This paper examines the effects of living in a disadvantaged neighborhood on university enrollment in Japan. Since Wilson published “The Truly Disadvantaged” in 1987, the effects of living in a disadvantaged neighborhood have been recognized as neighborhood effects in sociological research on urban poverty. In Japan, many case studies have reported the existance of neighborhood effects on educational attainments in disadvantaged neighborhoods. On the other hand, due to shortage of quantitative studies, it has not been clear to what extent the neighborhood effects work in Japan, and whether this phenomenon can be confirmed in general throughout Japan. In this paper, I use a longitudinal study conducted in Japan and analyze the effect of living in a disadvantaged neighborhood using propensity score matching and stratification-multilevel model to examine the extent to which living in a disadvantaged neighborhood suppresses university enrollment rate and whether living in a disadvantaged neighborhood has heterogeneous effects. The results confirm that the neighborhood effects exist widely in Japan as well, and that living in a disadvantaged neighborhood suppresses the university enrollment rate by 12.3 percentage points, and that living in a disadvantaged neighborhood suppresses university enrollment to a greater extent for those who have characteristics that make them more likely to live in a disadvantaged neighborhood.
This paper reviews the methodological evolution of urban sociology, with an emphasis on US urban sociology. Furthermore, it focuses on the development of quantitative methods for urban sociology. First, this paper reviews the tradition of the Chicago school of sociology. The Chicago school is distinguished by social disorganization theory and ecological determinism. The theory of L. Wirth is primarily analytical. He viewed the city as an independent variable and the way of life as a dependent variable. Second, social composition theorists appear in this paper, with H. Gans serving as a representative sociologist of this approach. He believed that urbanism as a way of life is explained not only by the ecological aspect of the city, but also by the characteristics of individuals, such as social class or lifecycle. Gans' view, which distinguishes between the effects of individual and city, is overlapped with the concept of multilevel methods. Third, B. Wellman and C. S. Fischer modified Wirth's theory. They recognized Gans' perspective and refocused on the city's ecological aspects. Fourth, the trend of current urban sociology is the neighborhood effect. R. J. Sampson, a well-known sociologist in this discipline, revolutionized the methodology of urban sociology. He recognizes the city's ecological aspects, and interprets neighborhood effects as the accumulation of specific individuals, such as black or impoverished people. In short, the ecological aspect of the city and individual selection of migrating to the city are interpreted as the city's effects. The emergence of quantitative methods such as panel data analysis and social experiments methods has aided the manner of thinking of neighborhood effects research. Finally, this paper discussed the future of Japanese quantitative urban sociology. We should make panel data for urban sociology and cooperate with urban sociologists employing qualitative methods to capture the urban dynamics.
Recent reviews of long-term care insurance service associated with a rapidly aging population have noted that preventive long-term care services have become increasingly important in Japan. Salons for older persons have been established across the country, especially for those with no opportunity to go out and experiencing declining physical ability. Previous studies have discussed salon activities as the voluntary and independent actions of neighborhood residents using the framework of community welfare studies. With the revision of the Long-Term Care Insurance Law in 2015, attention to community resources has become an issue today. This paper aims to examine the dissemination process of the preventive long-term care services, the researchers analyzed the process of setting up salons for older persons in each district. The researchers conducted visit surveys and interview surveys with representatives and members of all salons. The target project salon, Salon A, in X City, Miyagi Prefecture, was set up in 22 districts of the city comprising both new town areas and rural and old town areas. The process of establishing a salon in new town areas requires the support of the local government. Local government members propose establishing a salon for older persons to the president of a neighborhood association, a welfare commissioner, and others who have effectively produced results with past activities. However, in rural and old town areas, decisions to establish a salon are made by the residents themselves in the course of tea meetings, which are held by the welfare commissioner to revitalize local ties. The city government is not only trying to incorporate community resources into salons for older persons, but community resources are also trying to develop their activities by incorporating salons for older persons. Therefore, the perspective on the activeness of community resources is also important.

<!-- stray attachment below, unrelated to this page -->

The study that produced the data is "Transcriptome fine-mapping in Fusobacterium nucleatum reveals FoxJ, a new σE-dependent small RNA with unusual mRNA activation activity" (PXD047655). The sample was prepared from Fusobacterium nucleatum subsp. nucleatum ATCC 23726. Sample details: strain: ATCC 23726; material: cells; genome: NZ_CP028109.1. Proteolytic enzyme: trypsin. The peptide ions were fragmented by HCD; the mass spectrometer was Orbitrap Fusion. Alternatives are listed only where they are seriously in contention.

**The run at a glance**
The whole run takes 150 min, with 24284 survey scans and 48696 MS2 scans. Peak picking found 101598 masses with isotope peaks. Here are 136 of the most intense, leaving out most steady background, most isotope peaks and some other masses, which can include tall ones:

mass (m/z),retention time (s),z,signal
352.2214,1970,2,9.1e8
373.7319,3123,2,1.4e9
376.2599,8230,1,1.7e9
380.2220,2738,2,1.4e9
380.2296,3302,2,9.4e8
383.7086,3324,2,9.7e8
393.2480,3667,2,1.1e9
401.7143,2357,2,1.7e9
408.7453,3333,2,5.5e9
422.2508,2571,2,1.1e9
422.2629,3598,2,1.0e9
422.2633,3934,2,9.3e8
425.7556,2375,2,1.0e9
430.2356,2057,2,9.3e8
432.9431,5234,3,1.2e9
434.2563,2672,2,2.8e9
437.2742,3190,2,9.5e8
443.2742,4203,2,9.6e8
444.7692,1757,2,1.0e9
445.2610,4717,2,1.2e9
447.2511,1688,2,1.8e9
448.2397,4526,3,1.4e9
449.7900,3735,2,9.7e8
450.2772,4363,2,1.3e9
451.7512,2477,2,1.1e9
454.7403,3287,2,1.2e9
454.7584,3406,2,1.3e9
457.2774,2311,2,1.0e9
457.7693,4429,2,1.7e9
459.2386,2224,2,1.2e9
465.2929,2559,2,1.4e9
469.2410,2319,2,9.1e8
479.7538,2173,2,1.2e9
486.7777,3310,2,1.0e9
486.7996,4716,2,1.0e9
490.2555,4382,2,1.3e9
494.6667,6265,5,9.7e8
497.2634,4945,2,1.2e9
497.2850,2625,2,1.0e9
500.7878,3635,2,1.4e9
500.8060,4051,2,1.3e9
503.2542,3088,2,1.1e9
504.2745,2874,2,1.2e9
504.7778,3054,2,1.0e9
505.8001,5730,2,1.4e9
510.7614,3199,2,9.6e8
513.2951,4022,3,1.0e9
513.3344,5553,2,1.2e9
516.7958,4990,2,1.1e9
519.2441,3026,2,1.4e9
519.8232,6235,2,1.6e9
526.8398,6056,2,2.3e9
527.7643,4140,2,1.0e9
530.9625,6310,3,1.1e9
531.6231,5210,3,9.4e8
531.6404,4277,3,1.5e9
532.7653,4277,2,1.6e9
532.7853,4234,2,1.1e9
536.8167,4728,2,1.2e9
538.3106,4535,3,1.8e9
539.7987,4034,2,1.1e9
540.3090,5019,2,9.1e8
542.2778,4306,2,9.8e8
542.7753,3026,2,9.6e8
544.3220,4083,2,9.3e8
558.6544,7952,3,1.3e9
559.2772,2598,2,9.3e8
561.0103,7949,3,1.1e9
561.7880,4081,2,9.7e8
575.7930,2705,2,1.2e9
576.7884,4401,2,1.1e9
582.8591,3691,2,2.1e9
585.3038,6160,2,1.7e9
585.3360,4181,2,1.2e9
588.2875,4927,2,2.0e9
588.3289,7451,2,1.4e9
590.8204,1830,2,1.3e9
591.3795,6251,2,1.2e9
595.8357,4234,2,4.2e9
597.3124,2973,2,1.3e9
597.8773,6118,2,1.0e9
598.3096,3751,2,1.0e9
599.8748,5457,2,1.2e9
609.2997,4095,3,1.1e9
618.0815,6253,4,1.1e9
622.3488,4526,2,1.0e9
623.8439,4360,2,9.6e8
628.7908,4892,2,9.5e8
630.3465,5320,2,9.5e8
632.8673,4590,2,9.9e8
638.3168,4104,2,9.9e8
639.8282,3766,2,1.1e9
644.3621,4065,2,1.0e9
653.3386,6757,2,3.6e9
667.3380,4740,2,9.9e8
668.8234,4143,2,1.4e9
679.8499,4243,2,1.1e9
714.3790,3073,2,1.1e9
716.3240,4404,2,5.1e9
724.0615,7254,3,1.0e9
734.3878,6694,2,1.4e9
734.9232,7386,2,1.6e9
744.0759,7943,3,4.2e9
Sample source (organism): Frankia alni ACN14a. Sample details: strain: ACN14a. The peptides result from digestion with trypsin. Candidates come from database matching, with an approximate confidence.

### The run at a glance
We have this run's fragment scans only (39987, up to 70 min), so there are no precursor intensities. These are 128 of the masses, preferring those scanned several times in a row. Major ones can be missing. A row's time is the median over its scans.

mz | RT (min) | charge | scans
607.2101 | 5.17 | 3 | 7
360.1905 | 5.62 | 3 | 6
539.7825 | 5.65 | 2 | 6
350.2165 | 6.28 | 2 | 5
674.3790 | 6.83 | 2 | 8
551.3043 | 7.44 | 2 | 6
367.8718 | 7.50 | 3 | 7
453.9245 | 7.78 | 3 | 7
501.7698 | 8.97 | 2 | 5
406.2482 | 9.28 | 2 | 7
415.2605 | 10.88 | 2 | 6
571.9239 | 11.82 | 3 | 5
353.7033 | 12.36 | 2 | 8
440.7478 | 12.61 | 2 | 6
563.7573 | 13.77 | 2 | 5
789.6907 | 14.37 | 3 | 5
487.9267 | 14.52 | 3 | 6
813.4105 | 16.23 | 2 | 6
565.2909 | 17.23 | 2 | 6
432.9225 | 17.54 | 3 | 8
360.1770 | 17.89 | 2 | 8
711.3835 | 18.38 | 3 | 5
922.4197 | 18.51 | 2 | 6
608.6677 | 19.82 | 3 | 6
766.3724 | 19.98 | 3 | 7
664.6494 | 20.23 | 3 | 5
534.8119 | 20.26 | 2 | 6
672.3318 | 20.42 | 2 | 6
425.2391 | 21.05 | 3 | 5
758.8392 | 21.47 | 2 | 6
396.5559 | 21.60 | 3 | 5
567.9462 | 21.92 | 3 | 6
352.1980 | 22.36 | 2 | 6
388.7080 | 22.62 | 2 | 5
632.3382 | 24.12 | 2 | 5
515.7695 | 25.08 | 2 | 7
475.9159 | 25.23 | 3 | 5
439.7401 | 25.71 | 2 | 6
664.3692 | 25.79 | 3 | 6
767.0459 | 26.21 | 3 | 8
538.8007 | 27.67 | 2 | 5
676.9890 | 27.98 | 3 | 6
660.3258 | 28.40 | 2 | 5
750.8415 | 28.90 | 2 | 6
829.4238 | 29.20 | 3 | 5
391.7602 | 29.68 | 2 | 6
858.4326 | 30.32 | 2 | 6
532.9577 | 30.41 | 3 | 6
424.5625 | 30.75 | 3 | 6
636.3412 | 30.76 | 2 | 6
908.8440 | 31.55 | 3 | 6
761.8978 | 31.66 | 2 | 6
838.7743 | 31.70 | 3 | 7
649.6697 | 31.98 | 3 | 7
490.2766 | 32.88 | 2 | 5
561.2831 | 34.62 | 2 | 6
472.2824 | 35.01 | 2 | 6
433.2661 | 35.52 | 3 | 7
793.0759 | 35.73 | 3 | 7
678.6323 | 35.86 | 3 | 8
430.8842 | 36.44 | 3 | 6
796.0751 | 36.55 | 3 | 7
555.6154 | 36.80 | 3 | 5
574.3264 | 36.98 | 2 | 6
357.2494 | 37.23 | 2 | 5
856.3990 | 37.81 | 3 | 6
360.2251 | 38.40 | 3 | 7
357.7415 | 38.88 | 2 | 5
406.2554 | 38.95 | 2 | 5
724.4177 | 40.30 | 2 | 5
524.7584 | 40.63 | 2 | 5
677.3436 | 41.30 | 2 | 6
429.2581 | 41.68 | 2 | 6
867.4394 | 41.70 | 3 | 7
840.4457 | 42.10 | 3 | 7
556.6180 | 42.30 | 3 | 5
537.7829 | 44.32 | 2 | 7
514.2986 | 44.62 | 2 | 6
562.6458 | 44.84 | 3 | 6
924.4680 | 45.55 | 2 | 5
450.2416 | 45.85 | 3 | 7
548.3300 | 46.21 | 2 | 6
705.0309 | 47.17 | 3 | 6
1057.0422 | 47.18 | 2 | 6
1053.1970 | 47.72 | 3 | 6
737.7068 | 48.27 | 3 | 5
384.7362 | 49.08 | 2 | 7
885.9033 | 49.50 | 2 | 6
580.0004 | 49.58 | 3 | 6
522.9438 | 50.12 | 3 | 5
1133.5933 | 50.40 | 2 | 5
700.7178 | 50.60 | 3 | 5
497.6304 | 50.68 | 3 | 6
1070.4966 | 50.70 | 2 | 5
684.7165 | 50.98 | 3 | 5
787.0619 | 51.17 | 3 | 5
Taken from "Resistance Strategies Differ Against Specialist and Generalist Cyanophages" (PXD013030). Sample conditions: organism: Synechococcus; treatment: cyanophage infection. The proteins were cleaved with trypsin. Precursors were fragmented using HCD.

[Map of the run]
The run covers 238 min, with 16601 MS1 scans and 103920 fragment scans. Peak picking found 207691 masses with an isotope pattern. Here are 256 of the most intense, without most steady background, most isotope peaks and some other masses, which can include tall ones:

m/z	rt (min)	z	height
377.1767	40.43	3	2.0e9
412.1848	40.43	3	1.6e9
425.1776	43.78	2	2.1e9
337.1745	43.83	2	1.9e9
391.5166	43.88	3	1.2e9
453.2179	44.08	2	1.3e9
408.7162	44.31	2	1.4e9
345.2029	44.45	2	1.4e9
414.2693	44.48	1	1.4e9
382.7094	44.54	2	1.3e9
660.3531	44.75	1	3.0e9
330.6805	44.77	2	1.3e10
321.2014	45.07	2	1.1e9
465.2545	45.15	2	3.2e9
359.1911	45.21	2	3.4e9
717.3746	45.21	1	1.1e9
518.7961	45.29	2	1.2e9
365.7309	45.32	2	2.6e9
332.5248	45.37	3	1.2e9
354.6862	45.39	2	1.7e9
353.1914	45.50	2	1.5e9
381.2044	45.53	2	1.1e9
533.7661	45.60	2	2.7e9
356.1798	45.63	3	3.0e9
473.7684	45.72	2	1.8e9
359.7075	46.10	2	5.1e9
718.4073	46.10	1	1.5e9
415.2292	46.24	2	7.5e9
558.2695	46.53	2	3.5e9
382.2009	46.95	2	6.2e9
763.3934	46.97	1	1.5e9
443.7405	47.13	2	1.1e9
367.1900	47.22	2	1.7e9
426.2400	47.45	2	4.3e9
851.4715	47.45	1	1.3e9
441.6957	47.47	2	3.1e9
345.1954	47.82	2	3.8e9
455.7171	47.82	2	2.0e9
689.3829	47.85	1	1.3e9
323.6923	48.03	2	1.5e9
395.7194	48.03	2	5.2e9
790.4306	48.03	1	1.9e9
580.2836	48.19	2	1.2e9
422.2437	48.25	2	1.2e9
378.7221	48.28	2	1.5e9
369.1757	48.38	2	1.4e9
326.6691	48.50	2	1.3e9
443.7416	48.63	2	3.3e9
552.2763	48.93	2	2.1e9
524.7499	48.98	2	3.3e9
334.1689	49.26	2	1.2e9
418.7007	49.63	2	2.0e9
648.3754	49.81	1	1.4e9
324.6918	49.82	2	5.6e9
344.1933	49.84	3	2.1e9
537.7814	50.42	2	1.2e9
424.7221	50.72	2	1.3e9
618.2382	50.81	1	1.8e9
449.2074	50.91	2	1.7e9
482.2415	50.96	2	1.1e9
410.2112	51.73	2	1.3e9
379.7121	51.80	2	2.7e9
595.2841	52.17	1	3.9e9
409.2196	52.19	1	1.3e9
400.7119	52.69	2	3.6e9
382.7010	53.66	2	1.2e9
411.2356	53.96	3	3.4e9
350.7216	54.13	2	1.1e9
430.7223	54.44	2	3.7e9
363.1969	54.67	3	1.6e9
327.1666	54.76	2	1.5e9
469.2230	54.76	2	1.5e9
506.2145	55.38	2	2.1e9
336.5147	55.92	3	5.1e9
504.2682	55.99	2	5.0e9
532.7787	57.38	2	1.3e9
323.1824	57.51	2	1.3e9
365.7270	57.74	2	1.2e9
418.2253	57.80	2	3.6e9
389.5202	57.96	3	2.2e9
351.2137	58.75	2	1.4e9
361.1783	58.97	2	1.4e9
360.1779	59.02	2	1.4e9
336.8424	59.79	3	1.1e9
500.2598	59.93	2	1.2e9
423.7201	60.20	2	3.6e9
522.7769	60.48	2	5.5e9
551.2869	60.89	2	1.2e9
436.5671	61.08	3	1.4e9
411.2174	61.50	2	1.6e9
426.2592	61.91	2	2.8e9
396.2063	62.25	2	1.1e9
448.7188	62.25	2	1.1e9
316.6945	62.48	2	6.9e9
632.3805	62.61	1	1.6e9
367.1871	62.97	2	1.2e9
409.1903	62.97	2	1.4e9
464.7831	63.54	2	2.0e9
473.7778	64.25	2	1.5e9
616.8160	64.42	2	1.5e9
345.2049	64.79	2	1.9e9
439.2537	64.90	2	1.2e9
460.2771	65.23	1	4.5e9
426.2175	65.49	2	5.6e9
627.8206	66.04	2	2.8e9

The ultimate goal of an ongoing analytical research, on the ground of community theory which has been developed in urban sociology, is to establish a hypothesis about the relationship of Japanese residents' attitudes towards their communities, with tho se towards foreign residents, and to discuss its validity. Although the examinations of “contact hypothesis” or “group threat theory” have been well taken in quantitative researches on Japanese residents' attitudes towards foreign residents, there are not much studies which make and verify the hypothesis related to their attitudes towards local communities. Additionally, the analyses inputting variables like “residents' orientation towards settlement in the community”, or “residents' orientation towards community contribution”, are also rarely performed. This manuscript is a tentative report on a questionnaire survey in Kanazawa, based on a hypothesis that Japanese residents' attitudes towards their community described above, have an influence on the pros and cons of accepting foreign residents. The results currently indicate that the more settlement-oriented awareness in the community Japanese residents have, the more negatively they react to acceptance of foreign residents, whereas the more community contribution-oriented awareness they have, the more positively they react to acceptance of foreign residents.